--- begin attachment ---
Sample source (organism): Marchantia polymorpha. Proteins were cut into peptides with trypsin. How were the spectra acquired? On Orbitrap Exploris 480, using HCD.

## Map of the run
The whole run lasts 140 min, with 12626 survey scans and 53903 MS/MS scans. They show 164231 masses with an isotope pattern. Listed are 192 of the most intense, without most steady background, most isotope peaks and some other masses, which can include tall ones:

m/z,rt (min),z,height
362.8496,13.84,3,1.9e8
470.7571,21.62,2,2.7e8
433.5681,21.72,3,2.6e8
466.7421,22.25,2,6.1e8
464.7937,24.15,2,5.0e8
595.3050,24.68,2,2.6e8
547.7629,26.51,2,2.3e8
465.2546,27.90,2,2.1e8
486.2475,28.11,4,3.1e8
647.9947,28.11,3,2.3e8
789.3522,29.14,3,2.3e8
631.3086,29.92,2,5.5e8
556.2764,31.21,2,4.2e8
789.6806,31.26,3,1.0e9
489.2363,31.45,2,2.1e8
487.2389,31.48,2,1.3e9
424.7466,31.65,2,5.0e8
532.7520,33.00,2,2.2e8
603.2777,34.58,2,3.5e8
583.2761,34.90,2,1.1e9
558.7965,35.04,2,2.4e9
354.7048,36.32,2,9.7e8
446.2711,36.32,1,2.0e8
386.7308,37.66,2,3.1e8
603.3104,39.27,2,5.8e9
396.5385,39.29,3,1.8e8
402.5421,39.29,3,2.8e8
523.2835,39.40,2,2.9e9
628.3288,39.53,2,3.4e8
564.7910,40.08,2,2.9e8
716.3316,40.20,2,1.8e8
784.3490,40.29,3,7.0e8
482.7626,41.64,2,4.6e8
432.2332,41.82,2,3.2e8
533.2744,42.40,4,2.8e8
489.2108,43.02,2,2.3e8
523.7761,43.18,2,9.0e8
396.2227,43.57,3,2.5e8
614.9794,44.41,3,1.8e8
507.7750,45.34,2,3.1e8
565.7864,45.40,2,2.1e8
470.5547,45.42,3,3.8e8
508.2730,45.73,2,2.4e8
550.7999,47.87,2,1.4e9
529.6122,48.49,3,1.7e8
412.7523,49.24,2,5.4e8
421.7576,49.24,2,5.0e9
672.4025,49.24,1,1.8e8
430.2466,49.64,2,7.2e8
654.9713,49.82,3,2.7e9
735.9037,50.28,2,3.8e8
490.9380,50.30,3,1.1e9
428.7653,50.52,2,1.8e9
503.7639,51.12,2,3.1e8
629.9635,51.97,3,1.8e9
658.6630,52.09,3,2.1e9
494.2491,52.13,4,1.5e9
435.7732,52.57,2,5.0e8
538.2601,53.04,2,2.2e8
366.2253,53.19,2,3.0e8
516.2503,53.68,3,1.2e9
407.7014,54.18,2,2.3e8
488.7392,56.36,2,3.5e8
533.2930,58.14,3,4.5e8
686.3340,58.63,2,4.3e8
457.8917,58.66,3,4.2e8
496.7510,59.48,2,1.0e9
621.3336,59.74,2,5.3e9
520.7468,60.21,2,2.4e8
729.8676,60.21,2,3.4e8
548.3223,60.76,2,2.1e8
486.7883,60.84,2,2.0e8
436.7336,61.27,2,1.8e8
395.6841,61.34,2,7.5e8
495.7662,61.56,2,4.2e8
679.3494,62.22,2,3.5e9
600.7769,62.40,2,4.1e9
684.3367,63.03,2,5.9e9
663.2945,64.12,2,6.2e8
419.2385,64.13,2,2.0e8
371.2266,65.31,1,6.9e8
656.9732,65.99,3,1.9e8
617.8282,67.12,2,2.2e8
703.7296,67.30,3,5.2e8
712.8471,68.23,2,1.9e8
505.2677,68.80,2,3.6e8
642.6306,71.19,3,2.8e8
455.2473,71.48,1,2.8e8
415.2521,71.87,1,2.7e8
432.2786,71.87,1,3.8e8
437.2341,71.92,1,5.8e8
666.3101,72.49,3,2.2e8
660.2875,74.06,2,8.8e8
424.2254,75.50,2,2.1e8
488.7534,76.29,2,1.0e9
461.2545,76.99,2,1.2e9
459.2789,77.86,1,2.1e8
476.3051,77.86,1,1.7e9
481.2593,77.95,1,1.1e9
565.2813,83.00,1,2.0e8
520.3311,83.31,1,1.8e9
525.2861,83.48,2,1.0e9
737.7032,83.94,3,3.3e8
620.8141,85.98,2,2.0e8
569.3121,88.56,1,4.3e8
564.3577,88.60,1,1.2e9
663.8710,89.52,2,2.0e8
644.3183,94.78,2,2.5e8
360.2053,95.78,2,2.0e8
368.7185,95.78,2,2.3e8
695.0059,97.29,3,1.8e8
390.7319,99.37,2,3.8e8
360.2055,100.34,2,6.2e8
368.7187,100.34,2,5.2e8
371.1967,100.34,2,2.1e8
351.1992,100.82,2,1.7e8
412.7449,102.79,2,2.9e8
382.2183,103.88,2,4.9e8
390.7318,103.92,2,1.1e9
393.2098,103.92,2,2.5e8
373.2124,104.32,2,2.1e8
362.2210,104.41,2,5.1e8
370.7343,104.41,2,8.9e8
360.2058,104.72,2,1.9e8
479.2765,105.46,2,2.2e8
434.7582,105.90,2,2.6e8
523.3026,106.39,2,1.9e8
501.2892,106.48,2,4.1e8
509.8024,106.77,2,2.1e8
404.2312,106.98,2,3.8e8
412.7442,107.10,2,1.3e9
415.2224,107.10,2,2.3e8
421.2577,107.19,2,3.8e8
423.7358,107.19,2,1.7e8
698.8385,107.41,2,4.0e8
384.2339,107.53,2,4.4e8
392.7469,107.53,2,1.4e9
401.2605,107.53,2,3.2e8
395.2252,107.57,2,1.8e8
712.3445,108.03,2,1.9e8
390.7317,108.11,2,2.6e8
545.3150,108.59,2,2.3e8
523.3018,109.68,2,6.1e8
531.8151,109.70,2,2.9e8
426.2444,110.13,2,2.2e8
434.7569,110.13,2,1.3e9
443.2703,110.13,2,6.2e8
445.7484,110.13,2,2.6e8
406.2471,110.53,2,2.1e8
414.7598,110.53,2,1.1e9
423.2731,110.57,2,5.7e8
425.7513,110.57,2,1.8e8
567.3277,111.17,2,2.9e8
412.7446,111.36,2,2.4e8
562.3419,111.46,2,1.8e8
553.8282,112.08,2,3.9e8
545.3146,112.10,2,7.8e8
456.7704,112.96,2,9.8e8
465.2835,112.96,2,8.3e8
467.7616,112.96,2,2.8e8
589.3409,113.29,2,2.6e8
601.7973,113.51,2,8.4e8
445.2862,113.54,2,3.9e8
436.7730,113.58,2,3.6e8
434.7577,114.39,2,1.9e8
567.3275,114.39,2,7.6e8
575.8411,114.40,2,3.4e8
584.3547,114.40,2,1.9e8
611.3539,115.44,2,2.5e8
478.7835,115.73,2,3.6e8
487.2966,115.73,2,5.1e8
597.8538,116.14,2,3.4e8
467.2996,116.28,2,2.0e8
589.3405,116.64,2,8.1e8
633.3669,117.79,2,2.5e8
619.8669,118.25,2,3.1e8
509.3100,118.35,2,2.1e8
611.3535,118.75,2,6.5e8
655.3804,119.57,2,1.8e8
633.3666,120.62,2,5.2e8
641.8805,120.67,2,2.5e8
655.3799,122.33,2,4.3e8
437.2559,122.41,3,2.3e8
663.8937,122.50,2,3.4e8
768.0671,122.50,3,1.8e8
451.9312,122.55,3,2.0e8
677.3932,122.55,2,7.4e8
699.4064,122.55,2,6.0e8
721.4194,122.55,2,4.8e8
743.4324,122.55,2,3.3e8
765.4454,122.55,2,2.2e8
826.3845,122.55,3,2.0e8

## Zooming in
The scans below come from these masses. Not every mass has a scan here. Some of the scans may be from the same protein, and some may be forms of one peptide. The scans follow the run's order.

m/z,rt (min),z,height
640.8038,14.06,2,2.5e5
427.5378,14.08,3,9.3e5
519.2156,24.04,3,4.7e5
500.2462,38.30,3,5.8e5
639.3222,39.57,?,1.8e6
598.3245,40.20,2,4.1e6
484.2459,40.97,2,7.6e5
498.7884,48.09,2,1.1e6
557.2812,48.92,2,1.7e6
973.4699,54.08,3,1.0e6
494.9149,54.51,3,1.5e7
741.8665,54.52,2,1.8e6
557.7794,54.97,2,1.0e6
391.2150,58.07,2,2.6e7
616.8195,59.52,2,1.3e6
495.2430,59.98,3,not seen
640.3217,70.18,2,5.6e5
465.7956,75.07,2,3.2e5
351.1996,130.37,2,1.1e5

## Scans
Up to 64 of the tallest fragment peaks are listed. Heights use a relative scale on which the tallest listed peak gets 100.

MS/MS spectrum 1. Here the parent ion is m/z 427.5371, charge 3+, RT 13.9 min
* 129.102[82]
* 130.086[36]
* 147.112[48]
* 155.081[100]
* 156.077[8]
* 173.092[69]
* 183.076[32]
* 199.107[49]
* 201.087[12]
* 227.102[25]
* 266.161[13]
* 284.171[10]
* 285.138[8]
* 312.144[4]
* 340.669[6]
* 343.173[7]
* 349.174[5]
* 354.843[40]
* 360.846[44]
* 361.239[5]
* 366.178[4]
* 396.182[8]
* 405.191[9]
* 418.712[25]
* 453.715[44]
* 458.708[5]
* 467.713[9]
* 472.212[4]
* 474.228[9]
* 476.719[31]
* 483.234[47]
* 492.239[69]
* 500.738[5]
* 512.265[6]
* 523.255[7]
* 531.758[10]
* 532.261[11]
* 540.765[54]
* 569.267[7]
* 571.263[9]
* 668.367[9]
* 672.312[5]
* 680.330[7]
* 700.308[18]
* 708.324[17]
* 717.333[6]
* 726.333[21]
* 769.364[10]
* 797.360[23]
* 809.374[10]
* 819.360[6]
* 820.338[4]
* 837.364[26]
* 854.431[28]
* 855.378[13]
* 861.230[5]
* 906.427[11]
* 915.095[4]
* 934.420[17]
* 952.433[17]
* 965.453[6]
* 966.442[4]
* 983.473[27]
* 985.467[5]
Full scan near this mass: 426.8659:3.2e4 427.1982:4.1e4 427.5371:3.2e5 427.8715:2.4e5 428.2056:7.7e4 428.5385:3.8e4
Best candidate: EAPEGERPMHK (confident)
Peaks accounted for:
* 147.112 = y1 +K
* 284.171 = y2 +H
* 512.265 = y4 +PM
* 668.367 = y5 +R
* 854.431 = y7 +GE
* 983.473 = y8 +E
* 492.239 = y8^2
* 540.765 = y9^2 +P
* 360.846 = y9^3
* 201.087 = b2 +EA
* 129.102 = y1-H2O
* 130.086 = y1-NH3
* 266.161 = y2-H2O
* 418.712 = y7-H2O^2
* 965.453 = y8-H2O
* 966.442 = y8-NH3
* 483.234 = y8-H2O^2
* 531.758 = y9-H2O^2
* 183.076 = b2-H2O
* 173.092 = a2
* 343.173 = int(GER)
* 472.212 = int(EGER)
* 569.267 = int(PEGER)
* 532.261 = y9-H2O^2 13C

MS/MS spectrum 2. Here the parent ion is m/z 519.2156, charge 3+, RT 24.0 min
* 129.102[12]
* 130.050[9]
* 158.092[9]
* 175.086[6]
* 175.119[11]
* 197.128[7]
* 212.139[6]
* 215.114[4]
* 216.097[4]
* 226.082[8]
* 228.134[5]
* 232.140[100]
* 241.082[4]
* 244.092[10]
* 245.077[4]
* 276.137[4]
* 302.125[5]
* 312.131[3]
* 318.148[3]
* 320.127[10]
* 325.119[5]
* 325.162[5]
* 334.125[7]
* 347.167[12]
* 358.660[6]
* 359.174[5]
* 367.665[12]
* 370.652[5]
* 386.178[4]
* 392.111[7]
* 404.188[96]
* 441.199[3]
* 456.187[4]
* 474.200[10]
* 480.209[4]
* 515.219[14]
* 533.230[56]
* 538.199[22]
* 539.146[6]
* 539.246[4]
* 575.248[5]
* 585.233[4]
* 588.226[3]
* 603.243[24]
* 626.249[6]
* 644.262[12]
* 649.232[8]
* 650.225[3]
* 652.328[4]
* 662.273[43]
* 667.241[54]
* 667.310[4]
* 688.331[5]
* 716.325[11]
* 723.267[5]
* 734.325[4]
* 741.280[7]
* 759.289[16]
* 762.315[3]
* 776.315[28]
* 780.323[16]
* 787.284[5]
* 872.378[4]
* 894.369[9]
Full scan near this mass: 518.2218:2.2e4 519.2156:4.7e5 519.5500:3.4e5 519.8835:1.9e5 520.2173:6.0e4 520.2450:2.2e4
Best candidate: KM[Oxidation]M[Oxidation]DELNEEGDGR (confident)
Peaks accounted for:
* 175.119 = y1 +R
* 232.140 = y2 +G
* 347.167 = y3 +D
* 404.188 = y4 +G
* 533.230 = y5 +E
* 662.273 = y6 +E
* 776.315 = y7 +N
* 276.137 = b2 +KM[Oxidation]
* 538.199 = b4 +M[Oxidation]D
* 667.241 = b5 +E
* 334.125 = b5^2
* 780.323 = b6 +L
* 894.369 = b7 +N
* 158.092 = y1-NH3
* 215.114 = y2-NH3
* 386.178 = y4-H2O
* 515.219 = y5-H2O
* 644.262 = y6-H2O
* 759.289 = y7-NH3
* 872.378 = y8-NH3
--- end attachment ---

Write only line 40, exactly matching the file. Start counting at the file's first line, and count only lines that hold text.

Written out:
489.2108,43.02,2,2.3e8